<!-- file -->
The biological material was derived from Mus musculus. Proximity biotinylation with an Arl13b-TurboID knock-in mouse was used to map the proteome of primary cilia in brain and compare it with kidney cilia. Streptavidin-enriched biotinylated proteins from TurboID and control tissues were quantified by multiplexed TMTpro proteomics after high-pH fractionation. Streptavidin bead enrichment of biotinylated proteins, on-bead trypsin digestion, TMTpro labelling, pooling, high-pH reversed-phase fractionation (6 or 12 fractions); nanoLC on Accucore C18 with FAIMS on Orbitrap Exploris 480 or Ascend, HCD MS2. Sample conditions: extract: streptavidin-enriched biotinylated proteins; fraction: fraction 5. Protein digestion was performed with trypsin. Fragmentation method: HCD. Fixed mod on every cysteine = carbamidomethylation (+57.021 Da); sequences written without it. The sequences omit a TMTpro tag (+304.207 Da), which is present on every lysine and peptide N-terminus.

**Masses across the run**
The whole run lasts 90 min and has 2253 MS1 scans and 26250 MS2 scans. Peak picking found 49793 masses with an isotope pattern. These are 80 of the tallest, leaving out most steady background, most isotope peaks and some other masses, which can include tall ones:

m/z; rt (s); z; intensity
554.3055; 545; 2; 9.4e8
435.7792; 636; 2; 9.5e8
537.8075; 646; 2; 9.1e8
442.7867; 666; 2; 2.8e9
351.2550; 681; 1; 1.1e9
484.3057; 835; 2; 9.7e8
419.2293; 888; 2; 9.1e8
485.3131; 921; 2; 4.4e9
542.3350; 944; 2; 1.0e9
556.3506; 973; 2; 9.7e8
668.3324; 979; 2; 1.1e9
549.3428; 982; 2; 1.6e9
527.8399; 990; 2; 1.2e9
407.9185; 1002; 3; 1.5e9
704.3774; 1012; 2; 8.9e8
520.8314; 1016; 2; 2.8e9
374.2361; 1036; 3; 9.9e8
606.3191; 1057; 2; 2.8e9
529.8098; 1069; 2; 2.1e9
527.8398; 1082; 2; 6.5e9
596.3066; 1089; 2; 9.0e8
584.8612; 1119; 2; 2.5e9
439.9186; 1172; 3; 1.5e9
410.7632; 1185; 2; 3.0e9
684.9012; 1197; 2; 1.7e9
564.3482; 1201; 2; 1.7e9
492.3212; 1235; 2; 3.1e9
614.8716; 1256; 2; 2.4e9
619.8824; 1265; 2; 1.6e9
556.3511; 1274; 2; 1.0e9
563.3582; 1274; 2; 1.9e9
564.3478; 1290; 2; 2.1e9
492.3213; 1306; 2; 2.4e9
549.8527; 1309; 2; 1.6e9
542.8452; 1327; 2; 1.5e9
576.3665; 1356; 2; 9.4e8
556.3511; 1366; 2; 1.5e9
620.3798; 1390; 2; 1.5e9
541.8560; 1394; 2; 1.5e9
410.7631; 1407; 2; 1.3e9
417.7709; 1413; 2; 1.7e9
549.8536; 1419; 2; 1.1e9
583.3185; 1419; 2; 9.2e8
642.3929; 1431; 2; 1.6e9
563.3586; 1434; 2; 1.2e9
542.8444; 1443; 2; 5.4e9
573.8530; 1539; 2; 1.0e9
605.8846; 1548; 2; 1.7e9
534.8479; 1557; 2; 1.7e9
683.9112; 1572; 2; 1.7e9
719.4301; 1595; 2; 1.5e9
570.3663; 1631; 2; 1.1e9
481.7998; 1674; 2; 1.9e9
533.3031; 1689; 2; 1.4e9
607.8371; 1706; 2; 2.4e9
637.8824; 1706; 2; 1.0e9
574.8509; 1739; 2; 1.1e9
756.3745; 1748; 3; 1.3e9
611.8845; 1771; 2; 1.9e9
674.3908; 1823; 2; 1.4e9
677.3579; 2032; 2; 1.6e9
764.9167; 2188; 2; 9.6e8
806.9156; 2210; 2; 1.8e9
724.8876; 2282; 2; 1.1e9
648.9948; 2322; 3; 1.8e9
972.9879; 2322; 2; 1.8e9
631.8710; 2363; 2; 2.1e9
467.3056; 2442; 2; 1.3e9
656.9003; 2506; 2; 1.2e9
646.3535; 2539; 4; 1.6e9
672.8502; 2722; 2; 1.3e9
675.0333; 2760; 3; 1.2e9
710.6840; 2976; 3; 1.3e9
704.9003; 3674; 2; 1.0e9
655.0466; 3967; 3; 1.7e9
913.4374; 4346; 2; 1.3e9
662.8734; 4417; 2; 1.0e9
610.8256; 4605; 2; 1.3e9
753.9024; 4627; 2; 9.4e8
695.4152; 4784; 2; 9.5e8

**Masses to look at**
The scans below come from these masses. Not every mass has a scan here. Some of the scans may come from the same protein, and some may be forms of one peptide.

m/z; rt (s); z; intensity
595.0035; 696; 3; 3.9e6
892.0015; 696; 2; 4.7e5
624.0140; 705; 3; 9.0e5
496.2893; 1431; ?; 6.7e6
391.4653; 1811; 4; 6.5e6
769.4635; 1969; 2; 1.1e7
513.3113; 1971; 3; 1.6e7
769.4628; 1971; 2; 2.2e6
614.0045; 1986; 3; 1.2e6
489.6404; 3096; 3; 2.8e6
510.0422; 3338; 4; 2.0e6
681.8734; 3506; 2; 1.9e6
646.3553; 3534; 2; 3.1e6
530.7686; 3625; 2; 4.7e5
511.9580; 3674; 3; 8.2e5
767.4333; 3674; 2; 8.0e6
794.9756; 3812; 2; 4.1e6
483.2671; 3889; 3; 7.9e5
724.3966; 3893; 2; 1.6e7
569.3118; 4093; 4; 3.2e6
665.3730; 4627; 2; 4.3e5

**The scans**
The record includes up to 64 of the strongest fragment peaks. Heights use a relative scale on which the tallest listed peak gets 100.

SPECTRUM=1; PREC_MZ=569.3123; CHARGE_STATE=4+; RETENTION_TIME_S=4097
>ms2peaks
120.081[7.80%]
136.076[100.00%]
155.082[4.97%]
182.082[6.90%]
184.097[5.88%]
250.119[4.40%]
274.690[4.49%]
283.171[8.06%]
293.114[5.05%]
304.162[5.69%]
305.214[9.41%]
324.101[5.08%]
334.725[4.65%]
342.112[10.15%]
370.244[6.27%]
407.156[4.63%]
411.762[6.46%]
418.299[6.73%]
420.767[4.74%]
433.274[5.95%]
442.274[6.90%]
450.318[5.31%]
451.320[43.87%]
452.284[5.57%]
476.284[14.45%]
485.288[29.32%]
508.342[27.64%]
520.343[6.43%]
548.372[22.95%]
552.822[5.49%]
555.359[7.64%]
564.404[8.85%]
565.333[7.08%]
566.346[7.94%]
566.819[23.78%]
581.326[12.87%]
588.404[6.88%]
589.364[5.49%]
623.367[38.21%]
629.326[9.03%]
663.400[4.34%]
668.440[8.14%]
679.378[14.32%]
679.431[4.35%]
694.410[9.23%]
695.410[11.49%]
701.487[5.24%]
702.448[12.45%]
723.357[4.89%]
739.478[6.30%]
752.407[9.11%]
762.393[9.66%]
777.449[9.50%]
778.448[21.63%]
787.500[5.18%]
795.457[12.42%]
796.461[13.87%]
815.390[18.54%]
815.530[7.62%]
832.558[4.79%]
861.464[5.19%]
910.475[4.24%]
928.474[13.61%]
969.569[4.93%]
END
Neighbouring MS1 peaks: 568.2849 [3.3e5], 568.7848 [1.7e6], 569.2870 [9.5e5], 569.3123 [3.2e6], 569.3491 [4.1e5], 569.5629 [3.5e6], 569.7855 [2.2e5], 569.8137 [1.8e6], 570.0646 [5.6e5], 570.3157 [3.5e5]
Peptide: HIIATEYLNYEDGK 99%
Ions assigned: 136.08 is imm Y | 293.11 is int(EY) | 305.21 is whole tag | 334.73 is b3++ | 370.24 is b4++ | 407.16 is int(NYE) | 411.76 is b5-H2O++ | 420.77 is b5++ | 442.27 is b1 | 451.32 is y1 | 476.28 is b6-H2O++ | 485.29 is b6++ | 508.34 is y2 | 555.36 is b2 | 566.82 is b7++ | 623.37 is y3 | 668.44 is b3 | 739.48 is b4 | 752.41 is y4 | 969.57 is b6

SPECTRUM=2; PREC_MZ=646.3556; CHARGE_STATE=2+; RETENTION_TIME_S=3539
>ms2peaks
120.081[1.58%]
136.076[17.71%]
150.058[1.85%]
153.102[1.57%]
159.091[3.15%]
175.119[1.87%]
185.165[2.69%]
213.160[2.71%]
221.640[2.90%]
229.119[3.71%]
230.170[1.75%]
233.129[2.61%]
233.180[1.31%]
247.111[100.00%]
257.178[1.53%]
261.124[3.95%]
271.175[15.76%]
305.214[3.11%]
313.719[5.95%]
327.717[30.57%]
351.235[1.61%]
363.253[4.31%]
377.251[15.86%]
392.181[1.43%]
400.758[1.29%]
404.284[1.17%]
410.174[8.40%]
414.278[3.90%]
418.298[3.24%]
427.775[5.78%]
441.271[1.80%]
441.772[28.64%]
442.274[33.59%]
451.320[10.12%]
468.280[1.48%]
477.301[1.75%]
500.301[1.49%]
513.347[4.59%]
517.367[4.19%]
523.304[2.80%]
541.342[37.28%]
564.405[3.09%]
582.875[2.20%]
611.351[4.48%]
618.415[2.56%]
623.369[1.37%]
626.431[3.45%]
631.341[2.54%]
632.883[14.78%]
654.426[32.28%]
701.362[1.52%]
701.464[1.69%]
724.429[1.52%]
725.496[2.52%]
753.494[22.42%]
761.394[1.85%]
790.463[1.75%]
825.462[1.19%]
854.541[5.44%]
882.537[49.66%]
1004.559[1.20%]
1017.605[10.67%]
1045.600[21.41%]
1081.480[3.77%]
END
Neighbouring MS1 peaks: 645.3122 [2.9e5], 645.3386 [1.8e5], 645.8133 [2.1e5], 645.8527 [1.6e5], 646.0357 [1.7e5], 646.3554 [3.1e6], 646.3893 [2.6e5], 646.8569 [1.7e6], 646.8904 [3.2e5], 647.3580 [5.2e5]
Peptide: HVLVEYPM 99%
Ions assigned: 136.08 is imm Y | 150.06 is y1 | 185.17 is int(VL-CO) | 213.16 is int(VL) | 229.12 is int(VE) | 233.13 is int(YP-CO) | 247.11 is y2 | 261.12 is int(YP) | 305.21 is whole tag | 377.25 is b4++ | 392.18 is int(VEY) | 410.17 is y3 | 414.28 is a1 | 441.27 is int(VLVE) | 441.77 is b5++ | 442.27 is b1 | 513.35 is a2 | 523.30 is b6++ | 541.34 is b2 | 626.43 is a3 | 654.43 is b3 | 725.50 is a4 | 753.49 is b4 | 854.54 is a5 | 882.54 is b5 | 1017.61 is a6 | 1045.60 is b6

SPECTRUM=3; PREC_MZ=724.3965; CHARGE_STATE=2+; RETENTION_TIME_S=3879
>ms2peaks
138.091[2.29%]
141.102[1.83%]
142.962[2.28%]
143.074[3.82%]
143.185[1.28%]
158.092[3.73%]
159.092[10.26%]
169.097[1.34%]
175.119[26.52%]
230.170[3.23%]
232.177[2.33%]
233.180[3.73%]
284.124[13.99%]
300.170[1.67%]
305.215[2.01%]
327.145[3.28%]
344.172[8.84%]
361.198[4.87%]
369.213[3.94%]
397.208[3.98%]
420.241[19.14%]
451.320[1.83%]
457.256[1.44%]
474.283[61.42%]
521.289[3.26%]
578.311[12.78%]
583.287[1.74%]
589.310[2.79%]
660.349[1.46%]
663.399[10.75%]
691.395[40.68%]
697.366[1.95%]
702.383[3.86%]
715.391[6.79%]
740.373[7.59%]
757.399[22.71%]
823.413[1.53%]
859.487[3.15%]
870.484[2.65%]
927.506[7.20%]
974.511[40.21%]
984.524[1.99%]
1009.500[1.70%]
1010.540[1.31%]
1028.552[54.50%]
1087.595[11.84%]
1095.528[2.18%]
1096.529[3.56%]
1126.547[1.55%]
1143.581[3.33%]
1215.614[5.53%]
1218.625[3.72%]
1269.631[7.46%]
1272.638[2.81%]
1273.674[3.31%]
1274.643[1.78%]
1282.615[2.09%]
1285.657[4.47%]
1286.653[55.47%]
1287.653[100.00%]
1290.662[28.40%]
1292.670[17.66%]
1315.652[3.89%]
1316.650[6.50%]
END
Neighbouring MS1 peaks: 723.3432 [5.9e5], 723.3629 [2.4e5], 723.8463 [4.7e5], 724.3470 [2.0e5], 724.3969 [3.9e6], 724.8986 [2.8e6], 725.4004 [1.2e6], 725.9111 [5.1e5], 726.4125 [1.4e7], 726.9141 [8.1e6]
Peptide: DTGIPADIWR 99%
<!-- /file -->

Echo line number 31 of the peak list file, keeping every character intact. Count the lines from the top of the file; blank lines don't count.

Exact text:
492.3212; 1235; 2; 3.1e9